mojo-photo-kimmelaffleck.jpgThere's a bit of a comments war raging at gay-oriented blog Towleroad over an elaborate sketch from last night's Oscars after-show. The video in question was the latest installment in a running joke on Kimmel's ABC late-night show: recently his girlfriend Sarah Silverman brought in a video in which she announced she's "f***ing Matt Damon," with the Bourne star himself providing backup vocals. Kimmel scoring (with) Affleck was the only logical response, of course, but they really stepped up the production values, recruiting a slew of stars in a "We Are the World"-style sing-along: Robin Williams, Huey Lewis, Josh Groban?! It wasn't quite as funny as Silverman's bit (which twirled wildly through a pastiche of pop culture and musical references) and relied mostly on the shock value of its guest cameos, but some viewers are also finding that certain parts of the video crossed the line into homophobia. Kimmel and Affleck are dressed in ridiculous outfits that include skimpy jean shorts and a metallic green t-shirt, and they paint their toenails at what appears to be a gay tiki bar. While late-night comedy sketches aren't exactly, you know, hate-crimes legislation, and I typically side with comedians rather than the easily-offended, this one does bring up the question of how to tell when stereotypes are being mocked and when they're being exploited. Watch both Silverman/Damon's and Kimmel/Affleck's after the jump, and then commenters, rant away: are we watching a troubling bit of subtle gaysploitation, or should the PC police chill out and realize that laughing at stereotypes defuses them? And in general, how many times funnier is Sarah Silverman than Jimmy Kimmel?

Democratic Governor of Alabama Railroaded?

The Don Siegelman case has been followed in some corners of the mainstream media, but has yet to generate any...

| Mon Feb. 25, 2008 5:01 PM EST

The Don Siegelman case has been followed in some corners of the mainstream media, but has yet to generate any real outrage. It should: It appears that the Democratic governor of Alabama was thrown into prison after Republican operatives and officeholders in the state (with the help of Karl Rove) gamed the justice system. People are speaking out, including 52 former state attorneys-general of both political parties who feel Siegelman was dealt a case of twisted justice. Let's hope this 60 Minutes report draws more attention to the situation. It's a good way to learn about the case.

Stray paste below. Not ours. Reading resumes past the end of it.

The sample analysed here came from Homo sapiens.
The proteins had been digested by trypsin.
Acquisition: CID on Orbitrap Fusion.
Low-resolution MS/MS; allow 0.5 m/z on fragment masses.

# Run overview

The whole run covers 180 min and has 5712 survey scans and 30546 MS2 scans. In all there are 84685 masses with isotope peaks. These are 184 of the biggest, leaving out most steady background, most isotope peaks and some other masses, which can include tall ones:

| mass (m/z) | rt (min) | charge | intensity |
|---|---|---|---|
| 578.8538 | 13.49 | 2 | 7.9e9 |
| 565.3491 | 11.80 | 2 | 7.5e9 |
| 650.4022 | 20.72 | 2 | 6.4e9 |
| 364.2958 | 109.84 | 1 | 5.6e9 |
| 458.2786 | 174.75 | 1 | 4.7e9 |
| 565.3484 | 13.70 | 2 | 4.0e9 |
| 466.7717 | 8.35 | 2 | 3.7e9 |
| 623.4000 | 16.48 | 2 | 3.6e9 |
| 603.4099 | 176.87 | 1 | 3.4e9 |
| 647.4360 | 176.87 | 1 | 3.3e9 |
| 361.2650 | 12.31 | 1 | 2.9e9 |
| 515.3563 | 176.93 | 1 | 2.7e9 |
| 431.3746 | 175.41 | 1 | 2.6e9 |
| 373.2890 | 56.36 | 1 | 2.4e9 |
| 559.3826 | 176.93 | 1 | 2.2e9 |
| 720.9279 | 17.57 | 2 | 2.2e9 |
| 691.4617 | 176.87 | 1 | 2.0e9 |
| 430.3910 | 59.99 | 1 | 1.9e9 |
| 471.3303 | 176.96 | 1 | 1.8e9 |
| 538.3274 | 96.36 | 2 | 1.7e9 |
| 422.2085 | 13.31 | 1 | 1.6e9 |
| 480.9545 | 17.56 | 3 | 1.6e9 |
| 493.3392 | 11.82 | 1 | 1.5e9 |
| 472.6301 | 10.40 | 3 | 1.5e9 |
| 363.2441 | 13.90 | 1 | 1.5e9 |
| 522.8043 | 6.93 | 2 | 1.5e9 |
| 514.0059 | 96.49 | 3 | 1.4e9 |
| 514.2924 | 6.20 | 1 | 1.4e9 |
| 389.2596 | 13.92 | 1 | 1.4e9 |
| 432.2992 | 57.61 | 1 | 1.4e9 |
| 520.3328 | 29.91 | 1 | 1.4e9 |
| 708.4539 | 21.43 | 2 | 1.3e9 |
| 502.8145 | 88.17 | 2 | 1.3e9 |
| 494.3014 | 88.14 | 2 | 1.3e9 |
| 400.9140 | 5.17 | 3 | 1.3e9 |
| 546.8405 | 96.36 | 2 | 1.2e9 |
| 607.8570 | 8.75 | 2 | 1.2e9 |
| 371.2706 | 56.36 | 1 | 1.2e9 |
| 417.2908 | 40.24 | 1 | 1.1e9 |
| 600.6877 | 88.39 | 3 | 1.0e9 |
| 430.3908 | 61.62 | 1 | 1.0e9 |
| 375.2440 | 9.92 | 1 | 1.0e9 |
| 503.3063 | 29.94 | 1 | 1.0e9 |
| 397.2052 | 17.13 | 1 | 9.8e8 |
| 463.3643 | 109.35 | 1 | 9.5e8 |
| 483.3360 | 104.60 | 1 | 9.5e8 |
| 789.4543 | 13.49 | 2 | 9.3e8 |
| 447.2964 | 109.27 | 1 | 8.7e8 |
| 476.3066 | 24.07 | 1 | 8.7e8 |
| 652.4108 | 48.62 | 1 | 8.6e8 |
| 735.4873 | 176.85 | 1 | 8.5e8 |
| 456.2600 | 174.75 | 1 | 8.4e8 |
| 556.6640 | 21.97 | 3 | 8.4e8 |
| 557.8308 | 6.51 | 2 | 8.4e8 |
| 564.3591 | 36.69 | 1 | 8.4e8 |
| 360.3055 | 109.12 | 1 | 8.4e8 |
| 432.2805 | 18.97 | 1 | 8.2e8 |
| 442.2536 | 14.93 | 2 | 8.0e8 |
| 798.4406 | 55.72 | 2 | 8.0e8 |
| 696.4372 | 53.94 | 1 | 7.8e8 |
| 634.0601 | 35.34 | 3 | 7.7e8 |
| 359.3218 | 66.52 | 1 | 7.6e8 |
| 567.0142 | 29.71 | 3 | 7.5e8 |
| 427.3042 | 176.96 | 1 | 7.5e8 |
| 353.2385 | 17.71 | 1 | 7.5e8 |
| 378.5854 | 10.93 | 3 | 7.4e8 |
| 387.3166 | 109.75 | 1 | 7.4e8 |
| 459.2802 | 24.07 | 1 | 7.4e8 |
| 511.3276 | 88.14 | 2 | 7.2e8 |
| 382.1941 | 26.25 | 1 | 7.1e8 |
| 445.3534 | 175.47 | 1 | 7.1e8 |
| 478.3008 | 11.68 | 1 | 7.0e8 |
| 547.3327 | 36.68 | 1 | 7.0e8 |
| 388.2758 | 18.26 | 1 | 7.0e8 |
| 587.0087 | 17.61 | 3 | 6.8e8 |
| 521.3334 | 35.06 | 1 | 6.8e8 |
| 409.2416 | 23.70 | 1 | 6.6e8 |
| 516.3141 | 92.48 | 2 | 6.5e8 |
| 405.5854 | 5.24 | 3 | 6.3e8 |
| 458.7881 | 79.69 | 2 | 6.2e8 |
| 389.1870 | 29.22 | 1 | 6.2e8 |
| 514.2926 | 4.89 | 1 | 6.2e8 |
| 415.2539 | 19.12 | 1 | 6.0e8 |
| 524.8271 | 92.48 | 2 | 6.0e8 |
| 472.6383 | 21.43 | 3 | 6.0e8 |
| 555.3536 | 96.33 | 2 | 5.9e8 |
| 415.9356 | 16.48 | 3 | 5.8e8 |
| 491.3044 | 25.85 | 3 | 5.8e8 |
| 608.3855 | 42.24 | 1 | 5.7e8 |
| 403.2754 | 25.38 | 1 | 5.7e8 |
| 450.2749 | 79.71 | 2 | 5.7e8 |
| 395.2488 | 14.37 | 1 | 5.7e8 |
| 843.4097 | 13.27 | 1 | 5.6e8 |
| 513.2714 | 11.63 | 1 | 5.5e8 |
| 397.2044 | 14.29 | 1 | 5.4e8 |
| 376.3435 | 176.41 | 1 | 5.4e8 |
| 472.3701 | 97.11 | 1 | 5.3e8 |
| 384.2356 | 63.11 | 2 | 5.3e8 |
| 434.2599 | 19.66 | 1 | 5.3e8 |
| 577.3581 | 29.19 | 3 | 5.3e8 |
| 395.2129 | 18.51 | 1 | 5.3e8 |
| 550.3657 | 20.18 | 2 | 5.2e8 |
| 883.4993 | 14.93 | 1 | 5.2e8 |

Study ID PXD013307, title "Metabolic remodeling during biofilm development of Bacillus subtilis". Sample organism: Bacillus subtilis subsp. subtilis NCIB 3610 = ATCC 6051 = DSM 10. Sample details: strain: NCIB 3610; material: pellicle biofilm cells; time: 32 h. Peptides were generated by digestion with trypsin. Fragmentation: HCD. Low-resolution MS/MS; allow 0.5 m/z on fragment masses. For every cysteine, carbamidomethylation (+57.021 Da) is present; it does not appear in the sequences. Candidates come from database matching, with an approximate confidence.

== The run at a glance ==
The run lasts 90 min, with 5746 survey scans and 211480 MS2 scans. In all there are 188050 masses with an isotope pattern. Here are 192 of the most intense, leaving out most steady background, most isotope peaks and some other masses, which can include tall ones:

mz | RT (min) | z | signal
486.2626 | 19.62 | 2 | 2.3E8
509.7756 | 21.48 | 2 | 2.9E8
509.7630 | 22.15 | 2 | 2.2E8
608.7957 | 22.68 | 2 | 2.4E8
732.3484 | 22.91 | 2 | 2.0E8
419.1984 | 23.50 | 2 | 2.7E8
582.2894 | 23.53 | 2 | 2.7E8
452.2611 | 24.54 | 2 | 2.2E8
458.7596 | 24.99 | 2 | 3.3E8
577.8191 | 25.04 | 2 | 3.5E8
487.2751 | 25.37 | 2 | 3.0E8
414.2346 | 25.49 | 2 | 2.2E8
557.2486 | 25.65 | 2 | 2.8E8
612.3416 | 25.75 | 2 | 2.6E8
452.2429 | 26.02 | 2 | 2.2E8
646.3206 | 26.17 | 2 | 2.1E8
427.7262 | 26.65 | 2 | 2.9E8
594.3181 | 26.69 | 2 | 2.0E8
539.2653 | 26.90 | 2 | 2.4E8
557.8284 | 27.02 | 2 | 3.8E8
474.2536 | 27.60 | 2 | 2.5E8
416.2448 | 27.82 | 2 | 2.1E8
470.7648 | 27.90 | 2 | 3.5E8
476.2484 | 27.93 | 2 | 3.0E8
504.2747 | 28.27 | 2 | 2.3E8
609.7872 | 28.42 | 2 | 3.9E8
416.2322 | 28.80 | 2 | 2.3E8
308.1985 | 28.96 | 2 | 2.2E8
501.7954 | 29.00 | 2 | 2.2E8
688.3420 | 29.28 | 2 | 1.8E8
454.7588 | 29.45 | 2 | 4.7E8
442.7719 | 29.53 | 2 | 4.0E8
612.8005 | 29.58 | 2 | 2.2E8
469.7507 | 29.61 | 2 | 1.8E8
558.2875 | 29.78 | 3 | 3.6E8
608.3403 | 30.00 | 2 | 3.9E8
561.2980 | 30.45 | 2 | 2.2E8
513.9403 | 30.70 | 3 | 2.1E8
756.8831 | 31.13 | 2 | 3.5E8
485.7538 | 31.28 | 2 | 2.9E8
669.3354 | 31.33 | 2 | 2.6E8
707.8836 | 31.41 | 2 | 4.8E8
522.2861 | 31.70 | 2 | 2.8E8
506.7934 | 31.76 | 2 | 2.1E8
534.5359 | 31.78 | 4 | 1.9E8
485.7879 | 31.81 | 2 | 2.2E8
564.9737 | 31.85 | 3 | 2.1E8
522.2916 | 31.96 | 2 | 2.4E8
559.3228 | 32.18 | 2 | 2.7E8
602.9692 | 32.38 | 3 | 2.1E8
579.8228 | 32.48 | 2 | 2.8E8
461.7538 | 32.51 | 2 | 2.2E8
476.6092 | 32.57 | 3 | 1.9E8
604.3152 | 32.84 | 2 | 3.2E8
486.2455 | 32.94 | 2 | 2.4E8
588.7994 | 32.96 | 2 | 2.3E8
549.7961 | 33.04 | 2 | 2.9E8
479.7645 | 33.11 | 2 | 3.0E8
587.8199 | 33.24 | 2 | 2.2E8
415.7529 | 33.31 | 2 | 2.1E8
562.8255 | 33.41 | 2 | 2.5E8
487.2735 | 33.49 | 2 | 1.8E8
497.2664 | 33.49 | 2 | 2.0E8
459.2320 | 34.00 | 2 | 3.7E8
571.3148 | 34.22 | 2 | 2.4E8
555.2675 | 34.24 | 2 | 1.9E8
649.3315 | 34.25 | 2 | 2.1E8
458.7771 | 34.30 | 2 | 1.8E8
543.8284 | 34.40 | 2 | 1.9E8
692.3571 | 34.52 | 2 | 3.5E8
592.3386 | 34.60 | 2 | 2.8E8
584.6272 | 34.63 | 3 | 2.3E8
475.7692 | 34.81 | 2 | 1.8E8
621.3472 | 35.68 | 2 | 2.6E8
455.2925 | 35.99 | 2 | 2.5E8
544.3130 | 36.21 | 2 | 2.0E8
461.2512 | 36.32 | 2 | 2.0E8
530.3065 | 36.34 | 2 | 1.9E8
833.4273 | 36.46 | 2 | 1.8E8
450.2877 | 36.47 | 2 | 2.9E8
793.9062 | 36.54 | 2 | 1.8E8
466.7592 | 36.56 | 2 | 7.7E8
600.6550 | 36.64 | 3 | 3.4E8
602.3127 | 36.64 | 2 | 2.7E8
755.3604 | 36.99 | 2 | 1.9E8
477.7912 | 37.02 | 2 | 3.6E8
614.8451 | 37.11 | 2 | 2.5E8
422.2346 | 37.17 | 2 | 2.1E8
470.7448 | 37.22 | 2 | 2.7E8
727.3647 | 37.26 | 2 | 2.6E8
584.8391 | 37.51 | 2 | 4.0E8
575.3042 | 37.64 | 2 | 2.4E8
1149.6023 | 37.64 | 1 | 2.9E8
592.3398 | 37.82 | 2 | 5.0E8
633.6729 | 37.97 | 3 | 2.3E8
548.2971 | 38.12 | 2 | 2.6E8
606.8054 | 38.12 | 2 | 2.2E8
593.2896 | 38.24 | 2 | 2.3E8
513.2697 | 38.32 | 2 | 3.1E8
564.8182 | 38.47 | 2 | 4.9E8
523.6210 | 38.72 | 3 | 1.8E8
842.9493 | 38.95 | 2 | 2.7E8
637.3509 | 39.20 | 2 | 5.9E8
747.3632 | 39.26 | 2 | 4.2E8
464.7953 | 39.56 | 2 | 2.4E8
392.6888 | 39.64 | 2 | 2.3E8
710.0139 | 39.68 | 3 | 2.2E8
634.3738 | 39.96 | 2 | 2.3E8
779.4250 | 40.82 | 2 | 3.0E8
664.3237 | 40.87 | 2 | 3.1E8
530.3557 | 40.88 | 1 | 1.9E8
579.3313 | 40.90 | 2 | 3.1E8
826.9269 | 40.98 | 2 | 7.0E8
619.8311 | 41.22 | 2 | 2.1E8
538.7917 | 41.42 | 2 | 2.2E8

One Week from Judgment Day, Clinton Steps Up the Attacks

The conciliatory moment at the end of the Democrats' debate last week in Texas wasn't a sign of things to...

| Mon Feb. 25, 2008 1:46 PM EST

The conciliatory moment at the end of the Democrats' debate last week in Texas wasn't a sign of things to come. In fact, it was more of a head fake by Hillary Clinton, who has launched several attacks on Barack Obama in recent days, some of which are downright nasty. The remaining week before the primaries in Texas and Ohio may be a slimy one for the Democrats.

It started last week when the Clinton campaign attempted to connect Obama to two Hyde Park radicals that were part of the domestic terror group known as the Weather Underground. The pair, who are unrepentant about setting bombs in government buildings in the 1960s (possibly because they took care to avoid harming any bystanders), hosted an event at their house in the mid-1990s that Obama attended. One of them donated $200 to his state senatorial campaign. The connection is a weak one; there is no evidence Obama has a relationship with these people. What's more, Bill Clinton pardoned a different member of the Weather Underground, also unrepentant, who had served 16 years in prison on federal charges. The attack didn't get much traction in the press, but will undoubtedly be raised again by the McCain campaign should Obama win the Democratic nomination.

The Clinton assault on Obama then moved to Ohio.